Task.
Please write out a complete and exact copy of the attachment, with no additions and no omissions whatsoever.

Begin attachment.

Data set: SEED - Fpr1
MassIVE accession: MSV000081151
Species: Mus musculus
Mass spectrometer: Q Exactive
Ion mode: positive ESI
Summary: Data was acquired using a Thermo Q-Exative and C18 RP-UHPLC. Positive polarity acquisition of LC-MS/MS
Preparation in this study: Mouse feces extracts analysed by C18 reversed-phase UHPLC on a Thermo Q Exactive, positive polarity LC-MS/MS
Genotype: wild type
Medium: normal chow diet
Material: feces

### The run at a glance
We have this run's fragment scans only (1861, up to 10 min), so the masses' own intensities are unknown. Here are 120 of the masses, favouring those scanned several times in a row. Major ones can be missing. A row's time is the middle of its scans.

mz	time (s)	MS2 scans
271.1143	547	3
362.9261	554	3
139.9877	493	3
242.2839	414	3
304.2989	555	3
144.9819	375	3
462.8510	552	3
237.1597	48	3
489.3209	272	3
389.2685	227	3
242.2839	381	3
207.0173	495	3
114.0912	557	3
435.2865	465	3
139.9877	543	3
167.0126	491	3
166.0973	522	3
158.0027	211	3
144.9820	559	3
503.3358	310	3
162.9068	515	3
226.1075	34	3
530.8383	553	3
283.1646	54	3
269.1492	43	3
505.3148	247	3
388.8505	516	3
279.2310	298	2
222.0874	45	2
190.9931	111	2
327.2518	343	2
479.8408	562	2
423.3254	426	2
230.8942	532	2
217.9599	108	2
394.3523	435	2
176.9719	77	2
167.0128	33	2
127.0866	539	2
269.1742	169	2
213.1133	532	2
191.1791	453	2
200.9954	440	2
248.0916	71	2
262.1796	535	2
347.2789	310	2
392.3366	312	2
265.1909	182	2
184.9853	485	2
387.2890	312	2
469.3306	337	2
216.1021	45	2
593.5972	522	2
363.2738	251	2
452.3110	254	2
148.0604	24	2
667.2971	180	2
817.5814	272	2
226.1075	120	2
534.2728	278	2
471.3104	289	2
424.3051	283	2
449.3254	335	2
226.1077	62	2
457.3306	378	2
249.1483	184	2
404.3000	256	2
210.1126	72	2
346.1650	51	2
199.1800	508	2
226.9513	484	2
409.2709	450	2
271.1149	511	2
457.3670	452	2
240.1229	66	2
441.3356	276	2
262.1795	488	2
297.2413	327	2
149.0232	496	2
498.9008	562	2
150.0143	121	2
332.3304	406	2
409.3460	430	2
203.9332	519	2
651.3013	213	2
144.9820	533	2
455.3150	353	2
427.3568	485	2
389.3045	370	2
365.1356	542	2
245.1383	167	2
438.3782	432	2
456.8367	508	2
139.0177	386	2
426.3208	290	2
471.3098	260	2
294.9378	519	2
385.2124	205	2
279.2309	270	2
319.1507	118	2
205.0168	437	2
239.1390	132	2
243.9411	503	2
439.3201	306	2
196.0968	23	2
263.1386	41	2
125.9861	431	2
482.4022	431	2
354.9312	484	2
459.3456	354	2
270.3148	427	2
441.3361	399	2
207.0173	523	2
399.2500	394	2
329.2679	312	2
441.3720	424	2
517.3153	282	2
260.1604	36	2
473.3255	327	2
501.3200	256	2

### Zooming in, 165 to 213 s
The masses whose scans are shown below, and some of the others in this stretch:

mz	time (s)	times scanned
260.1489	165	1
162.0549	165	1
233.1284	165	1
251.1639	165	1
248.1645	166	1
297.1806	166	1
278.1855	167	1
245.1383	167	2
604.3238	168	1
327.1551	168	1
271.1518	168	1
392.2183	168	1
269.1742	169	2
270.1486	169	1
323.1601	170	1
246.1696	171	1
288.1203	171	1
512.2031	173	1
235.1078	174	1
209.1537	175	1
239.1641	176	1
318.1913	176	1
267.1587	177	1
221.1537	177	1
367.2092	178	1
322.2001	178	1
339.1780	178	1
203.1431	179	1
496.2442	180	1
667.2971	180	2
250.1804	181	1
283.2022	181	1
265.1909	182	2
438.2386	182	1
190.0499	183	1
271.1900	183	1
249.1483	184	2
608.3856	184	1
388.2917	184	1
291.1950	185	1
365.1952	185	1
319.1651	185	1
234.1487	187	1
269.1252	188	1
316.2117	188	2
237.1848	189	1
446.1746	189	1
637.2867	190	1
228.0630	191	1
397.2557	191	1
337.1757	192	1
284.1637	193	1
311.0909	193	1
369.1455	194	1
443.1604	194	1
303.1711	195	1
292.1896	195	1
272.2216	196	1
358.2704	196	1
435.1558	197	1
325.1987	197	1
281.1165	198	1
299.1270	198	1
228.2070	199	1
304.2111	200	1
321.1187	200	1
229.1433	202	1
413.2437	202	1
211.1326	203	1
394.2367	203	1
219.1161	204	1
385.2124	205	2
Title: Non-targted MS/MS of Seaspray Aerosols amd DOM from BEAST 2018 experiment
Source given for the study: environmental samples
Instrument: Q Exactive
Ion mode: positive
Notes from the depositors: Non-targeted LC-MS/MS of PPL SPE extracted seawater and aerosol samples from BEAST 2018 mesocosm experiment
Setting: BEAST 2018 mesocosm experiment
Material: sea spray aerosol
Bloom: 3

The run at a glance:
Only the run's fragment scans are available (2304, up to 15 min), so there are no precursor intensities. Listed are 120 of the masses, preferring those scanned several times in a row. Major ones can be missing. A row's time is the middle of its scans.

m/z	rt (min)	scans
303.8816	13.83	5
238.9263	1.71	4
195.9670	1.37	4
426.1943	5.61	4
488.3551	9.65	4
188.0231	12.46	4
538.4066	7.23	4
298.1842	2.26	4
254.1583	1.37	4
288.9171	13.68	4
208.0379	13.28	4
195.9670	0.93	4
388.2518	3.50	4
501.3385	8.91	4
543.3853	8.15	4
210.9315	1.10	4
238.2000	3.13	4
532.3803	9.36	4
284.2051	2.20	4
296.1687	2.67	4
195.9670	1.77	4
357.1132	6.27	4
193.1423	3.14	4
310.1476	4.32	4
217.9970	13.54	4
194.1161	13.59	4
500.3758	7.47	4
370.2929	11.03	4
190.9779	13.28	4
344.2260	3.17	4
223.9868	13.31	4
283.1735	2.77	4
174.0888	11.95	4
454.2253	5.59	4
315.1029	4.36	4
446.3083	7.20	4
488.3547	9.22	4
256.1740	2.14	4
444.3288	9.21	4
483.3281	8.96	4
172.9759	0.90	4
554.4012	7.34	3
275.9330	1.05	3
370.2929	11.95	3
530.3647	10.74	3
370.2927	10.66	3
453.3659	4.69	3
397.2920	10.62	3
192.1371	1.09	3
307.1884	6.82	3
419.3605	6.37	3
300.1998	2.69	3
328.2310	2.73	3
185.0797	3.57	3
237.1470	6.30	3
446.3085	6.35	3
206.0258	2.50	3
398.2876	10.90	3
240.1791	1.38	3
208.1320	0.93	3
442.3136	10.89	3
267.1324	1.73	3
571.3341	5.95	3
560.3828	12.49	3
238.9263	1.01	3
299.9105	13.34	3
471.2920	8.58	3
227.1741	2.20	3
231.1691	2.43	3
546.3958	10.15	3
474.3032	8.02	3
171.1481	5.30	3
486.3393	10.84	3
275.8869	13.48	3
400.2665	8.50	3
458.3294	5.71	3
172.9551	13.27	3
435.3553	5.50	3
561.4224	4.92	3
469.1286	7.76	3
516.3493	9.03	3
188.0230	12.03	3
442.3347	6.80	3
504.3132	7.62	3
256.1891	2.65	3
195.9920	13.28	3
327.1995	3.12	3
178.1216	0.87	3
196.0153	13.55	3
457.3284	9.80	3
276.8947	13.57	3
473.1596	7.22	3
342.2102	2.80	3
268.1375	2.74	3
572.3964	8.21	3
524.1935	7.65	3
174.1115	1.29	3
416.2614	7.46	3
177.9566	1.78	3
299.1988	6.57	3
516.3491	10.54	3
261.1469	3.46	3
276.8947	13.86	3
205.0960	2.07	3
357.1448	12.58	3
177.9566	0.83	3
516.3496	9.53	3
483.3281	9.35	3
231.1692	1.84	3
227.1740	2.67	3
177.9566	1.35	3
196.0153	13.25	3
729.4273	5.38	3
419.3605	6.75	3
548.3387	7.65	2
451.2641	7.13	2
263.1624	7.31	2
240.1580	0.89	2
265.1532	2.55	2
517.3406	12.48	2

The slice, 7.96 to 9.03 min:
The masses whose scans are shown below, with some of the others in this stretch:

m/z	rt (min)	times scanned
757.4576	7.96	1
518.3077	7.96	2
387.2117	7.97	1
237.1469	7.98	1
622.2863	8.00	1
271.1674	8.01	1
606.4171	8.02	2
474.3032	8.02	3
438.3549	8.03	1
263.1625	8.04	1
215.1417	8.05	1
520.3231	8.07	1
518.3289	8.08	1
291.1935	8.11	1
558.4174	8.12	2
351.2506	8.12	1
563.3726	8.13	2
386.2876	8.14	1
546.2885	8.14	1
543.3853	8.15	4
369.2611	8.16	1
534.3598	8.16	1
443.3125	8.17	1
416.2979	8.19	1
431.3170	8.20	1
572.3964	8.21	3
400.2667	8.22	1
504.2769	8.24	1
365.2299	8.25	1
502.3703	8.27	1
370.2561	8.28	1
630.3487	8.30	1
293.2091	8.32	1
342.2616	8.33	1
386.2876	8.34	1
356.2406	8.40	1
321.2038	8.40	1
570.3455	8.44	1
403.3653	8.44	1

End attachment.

Data set: SEED - Fpr1
MassIVE accession: MSV000081151
Species: Mus musculus
Mass spectrometer: Q Exactive
Ion mode: positive ESI
Summary: Data was acquired using a Thermo Q-Exative and C18 RP-UHPLC. Positive polarity acquisition of LC-MS/MS
Preparation in this study: Mouse feces extracts analysed by C18 reversed-phase UHPLC on a Thermo Q Exactive, positive polarity LC-MS/MS
Genotype: wild type
Medium: normal chow diet
Material: feces

### The run at a glance
We have this run's fragment scans only (1861, up to 10 min), so the masses' own intensities are unknown. Here are 120 of the masses, favouring those scanned several times in a row. Major ones can be missing. A row's time is the middle of its scans.

mz	time (s)	MS2 scans
271.1143	547	3
362.9261	554	3
139.9877	493	3
242.2839	414	3
304.2989	555	3
144.9819	375	3
462.8510	552	3
237.1597	48	3
489.3209	272	3
389.2685	227	3
242.2839	381	3
207.0173	495	3
114.0912	557	3
435.2865	465	3
139.9877	543	3
167.0126	491	3
166.0973	522	3
158.0027	211	3
144.9820	559	3
503.3358	310	3
162.9068	515	3
226.1075	34	3
530.8383	553	3
283.1646	54	3
269.1492	43	3
505.3148	247	3
388.8505	516	3
279.2310	298	2
222.0874	45	2
190.9931	111	2
327.2518	343	2
479.8408	562	2
423.3254	426	2
230.8942	532	2
217.9599	108	2
394.3523	435	2
176.9719	77	2
167.0128	33	2
127.0866	539	2
269.1742	169	2
213.1133	532	2
191.1791	453	2
200.9954	440	2
248.0916	71	2
262.1796	535	2
347.2789	310	2
392.3366	312	2
265.1909	182	2
184.9853	485	2
387.2890	312	2
469.3306	337	2
216.1021	45	2
593.5972	522	2
363.2738	251	2
452.3110	254	2
148.0604	24	2
667.2971	180	2
817.5814	272	2
226.1075	120	2
534.2728	278	2
471.3104	289	2
424.3051	283	2
449.3254	335	2
226.1077	62	2
457.3306	378	2
249.1483	184	2
404.3000	256	2
210.1126	72	2
346.1650	51	2
199.1800	508	2
226.9513	484	2
409.2709	450	2
271.1149	511	2
457.3670	452	2
240.1229	66	2
441.3356	276	2
262.1795	488	2
297.2413	327	2
149.0232	496	2
498.9008	562	2
150.0143	121	2
332.3304	406	2
409.3460	430	2
203.9332	519	2
651.3013	213	2
144.9820	533	2
455.3150	353	2
427.3568	485	2
389.3045	370	2
365.1356	542	2
245.1383	167	2
438.3782	432	2
456.8367	508	2
139.0177	386	2
426.3208	290	2
471.3098	260	2
294.9378	519	2
385.2124	205	2
279.2309	270	2
319.1507	118	2
205.0168	437	2
239.1390	132	2
243.9411	503	2
439.3201	306	2
196.0968	23	2
263.1386	41	2
125.9861	431	2
482.4022	431	2
354.9312	484	2
459.3456	354	2
270.3148	427	2
441.3361	399	2
207.0173	523	2
399.2500	394	2
329.2679	312	2
441.3720	424	2
517.3153	282	2
260.1604	36	2
473.3255	327	2
501.3200	256	2

### Zooming in, 165 to 213 s
The masses whose scans are shown below, and some of the others in this stretch:

mz	time (s)	times scanned
260.1489	165	1
162.0549	165	1
233.1284	165	1
251.1639	165	1
248.1645	166	1
297.1806	166	1
278.1855	167	1
245.1383	167	2
604.3238	168	1
327.1551	168	1
271.1518	168	1
392.2183	168	1
269.1742	169	2
270.1486	169	1
323.1601	170	1
246.1696	171	1
288.1203	171	1
512.2031	173	1
235.1078	174	1
209.1537	175	1
239.1641	176	1
318.1913	176	1
267.1587	177	1
221.1537	177	1
367.2092	178	1
322.2001	178	1
339.1780	178	1
203.1431	179	1
496.2442	180	1
667.2971	180	2
250.1804	181	1
283.2022	181	1
265.1909	182	2
438.2386	182	1
190.0499	183	1
271.1900	183	1
249.1483	184	2
608.3856	184	1
388.2917	184	1
291.1950	185	1
365.1952	185	1
319.1651	185	1
234.1487	187	1
269.1252	188	1
316.2117	188	2
237.1848	189	1
446.1746	189	1
637.2867	190	1
228.0630	191	1
397.2557	191	1
337.1757	192	1
284.1637	193	1
311.0909	193	1
369.1455	194	1
443.1604	194	1
303.1711	195	1
292.1896	195	1
272.2216	196	1
358.2704	196	1
435.1558	197	1
325.1987	197	1
281.1165	198	1
299.1270	198	1
228.2070	199	1
304.2111	200	1
321.1187	200	1
229.1433	202	1
413.2437	202	1
211.1326	203	1
394.2367	203	1
219.1161	204	1
385.2124	205	2
Title: Non-targted MS/MS of Seaspray Aerosols amd DOM from BEAST 2018 experiment
Source given for the study: environmental samples
Instrument: Q Exactive
Ion mode: positive
Notes from the depositors: Non-targeted LC-MS/MS of PPL SPE extracted seawater and aerosol samples from BEAST 2018 mesocosm experiment
Setting: BEAST 2018 mesocosm experiment
Material: sea spray aerosol
Bloom: 3

The run at a glance:
Only the run's fragment scans are available (2304, up to 15 min), so there are no precursor intensities. Listed are 120 of the masses, preferring those scanned several times in a row. Major ones can be missing. A row's time is the middle of its scans.

m/z	rt (min)	scans
303.8816	13.83	5
238.9263	1.71	4
195.9670	1.37	4
426.1943	5.61	4
488.3551	9.65	4
188.0231	12.46	4
538.4066	7.23	4
298.1842	2.26	4
254.1583	1.37	4
288.9171	13.68	4
208.0379	13.28	4
195.9670	0.93	4
388.2518	3.50	4
501.3385	8.91	4
543.3853	8.15	4
210.9315	1.10	4
238.2000	3.13	4
532.3803	9.36	4
284.2051	2.20	4
296.1687	2.67	4
195.9670	1.77	4
357.1132	6.27	4
193.1423	3.14	4
310.1476	4.32	4
217.9970	13.54	4
194.1161	13.59	4
500.3758	7.47	4
370.2929	11.03	4
190.9779	13.28	4
344.2260	3.17	4
223.9868	13.31	4
283.1735	2.77	4
174.0888	11.95	4
454.2253	5.59	4
315.1029	4.36	4
446.3083	7.20	4
488.3547	9.22	4
256.1740	2.14	4
444.3288	9.21	4
483.3281	8.96	4
172.9759	0.90	4
554.4012	7.34	3
275.9330	1.05	3
370.2929	11.95	3
530.3647	10.74	3
370.2927	10.66	3
453.3659	4.69	3
397.2920	10.62	3
192.1371	1.09	3
307.1884	6.82	3
419.3605	6.37	3
300.1998	2.69	3
328.2310	2.73	3
185.0797	3.57	3
237.1470	6.30	3
446.3085	6.35	3
206.0258	2.50	3
398.2876	10.90	3
240.1791	1.38	3
208.1320	0.93	3
442.3136	10.89	3
267.1324	1.73	3
571.3341	5.95	3
560.3828	12.49	3
238.9263	1.01	3
299.9105	13.34	3
471.2920	8.58	3
227.1741	2.20	3
231.1691	2.43	3
546.3958	10.15	3
474.3032	8.02	3
171.1481	5.30	3
486.3393	10.84	3
275.8869	13.48	3
400.2665	8.50	3
458.3294	5.71	3
172.9551	13.27	3
435.3553	5.50	3
561.4224	4.92	3
469.1286	7.76	3
516.3493	9.03	3
188.0230	12.03	3
442.3347	6.80	3
504.3132	7.62	3
256.1891	2.65	3
195.9920	13.28	3
327.1995	3.12	3
178.1216	0.87	3
196.0153	13.55	3
457.3284	9.80	3
276.8947	13.57	3
473.1596	7.22	3
342.2102	2.80	3
268.1375	2.74	3
572.3964	8.21	3
524.1935	7.65	3
174.1115	1.29	3
416.2614	7.46	3
177.9566	1.78	3
299.1988	6.57	3
516.3491	10.54	3
261.1469	3.46	3
276.8947	13.86	3
205.0960	2.07	3
357.1448	12.58	3
177.9566	0.83	3
516.3496	9.53	3
483.3281	9.35	3
231.1692	1.84	3
227.1740	2.67	3
177.9566	1.35	3
196.0153	13.25	3
729.4273	5.38	3
419.3605	6.75	3
548.3387	7.65	2
451.2641	7.13	2
263.1624	7.31	2
240.1580	0.89	2
265.1532	2.55	2
517.3406	12.48	2

The slice, 7.96 to 9.03 min:
The masses whose scans are shown below, with some of the others in this stretch:

m/z	rt (min)	times scanned
757.4576	7.96	1
518.3077	7.96	2
387.2117	7.97	1
237.1469	7.98	1
622.2863	8.00	1
271.1674	8.01	1
606.4171	8.02	2
474.3032	8.02	3
438.3549	8.03	1
263.1625	8.04	1
215.1417	8.05	1
520.3231	8.07	1
518.3289	8.08	1
291.1935	8.11	1
558.4174	8.12	2
351.2506	8.12	1
563.3726	8.13	2
386.2876	8.14	1
546.2885	8.14	1
543.3853	8.15	4
369.2611	8.16	1
534.3598	8.16	1
443.3125	8.17	1
416.2979	8.19	1
431.3170	8.20	1
572.3964	8.21	3
400.2667	8.22	1
504.2769	8.24	1
365.2299	8.25	1
502.3703	8.27	1
370.2561	8.28	1
630.3487	8.30	1
293.2091	8.32	1
342.2616	8.33	1
386.2876	8.34	1
356.2406	8.40	1
321.2038	8.40	1
570.3455	8.44	1
403.3653	8.44	1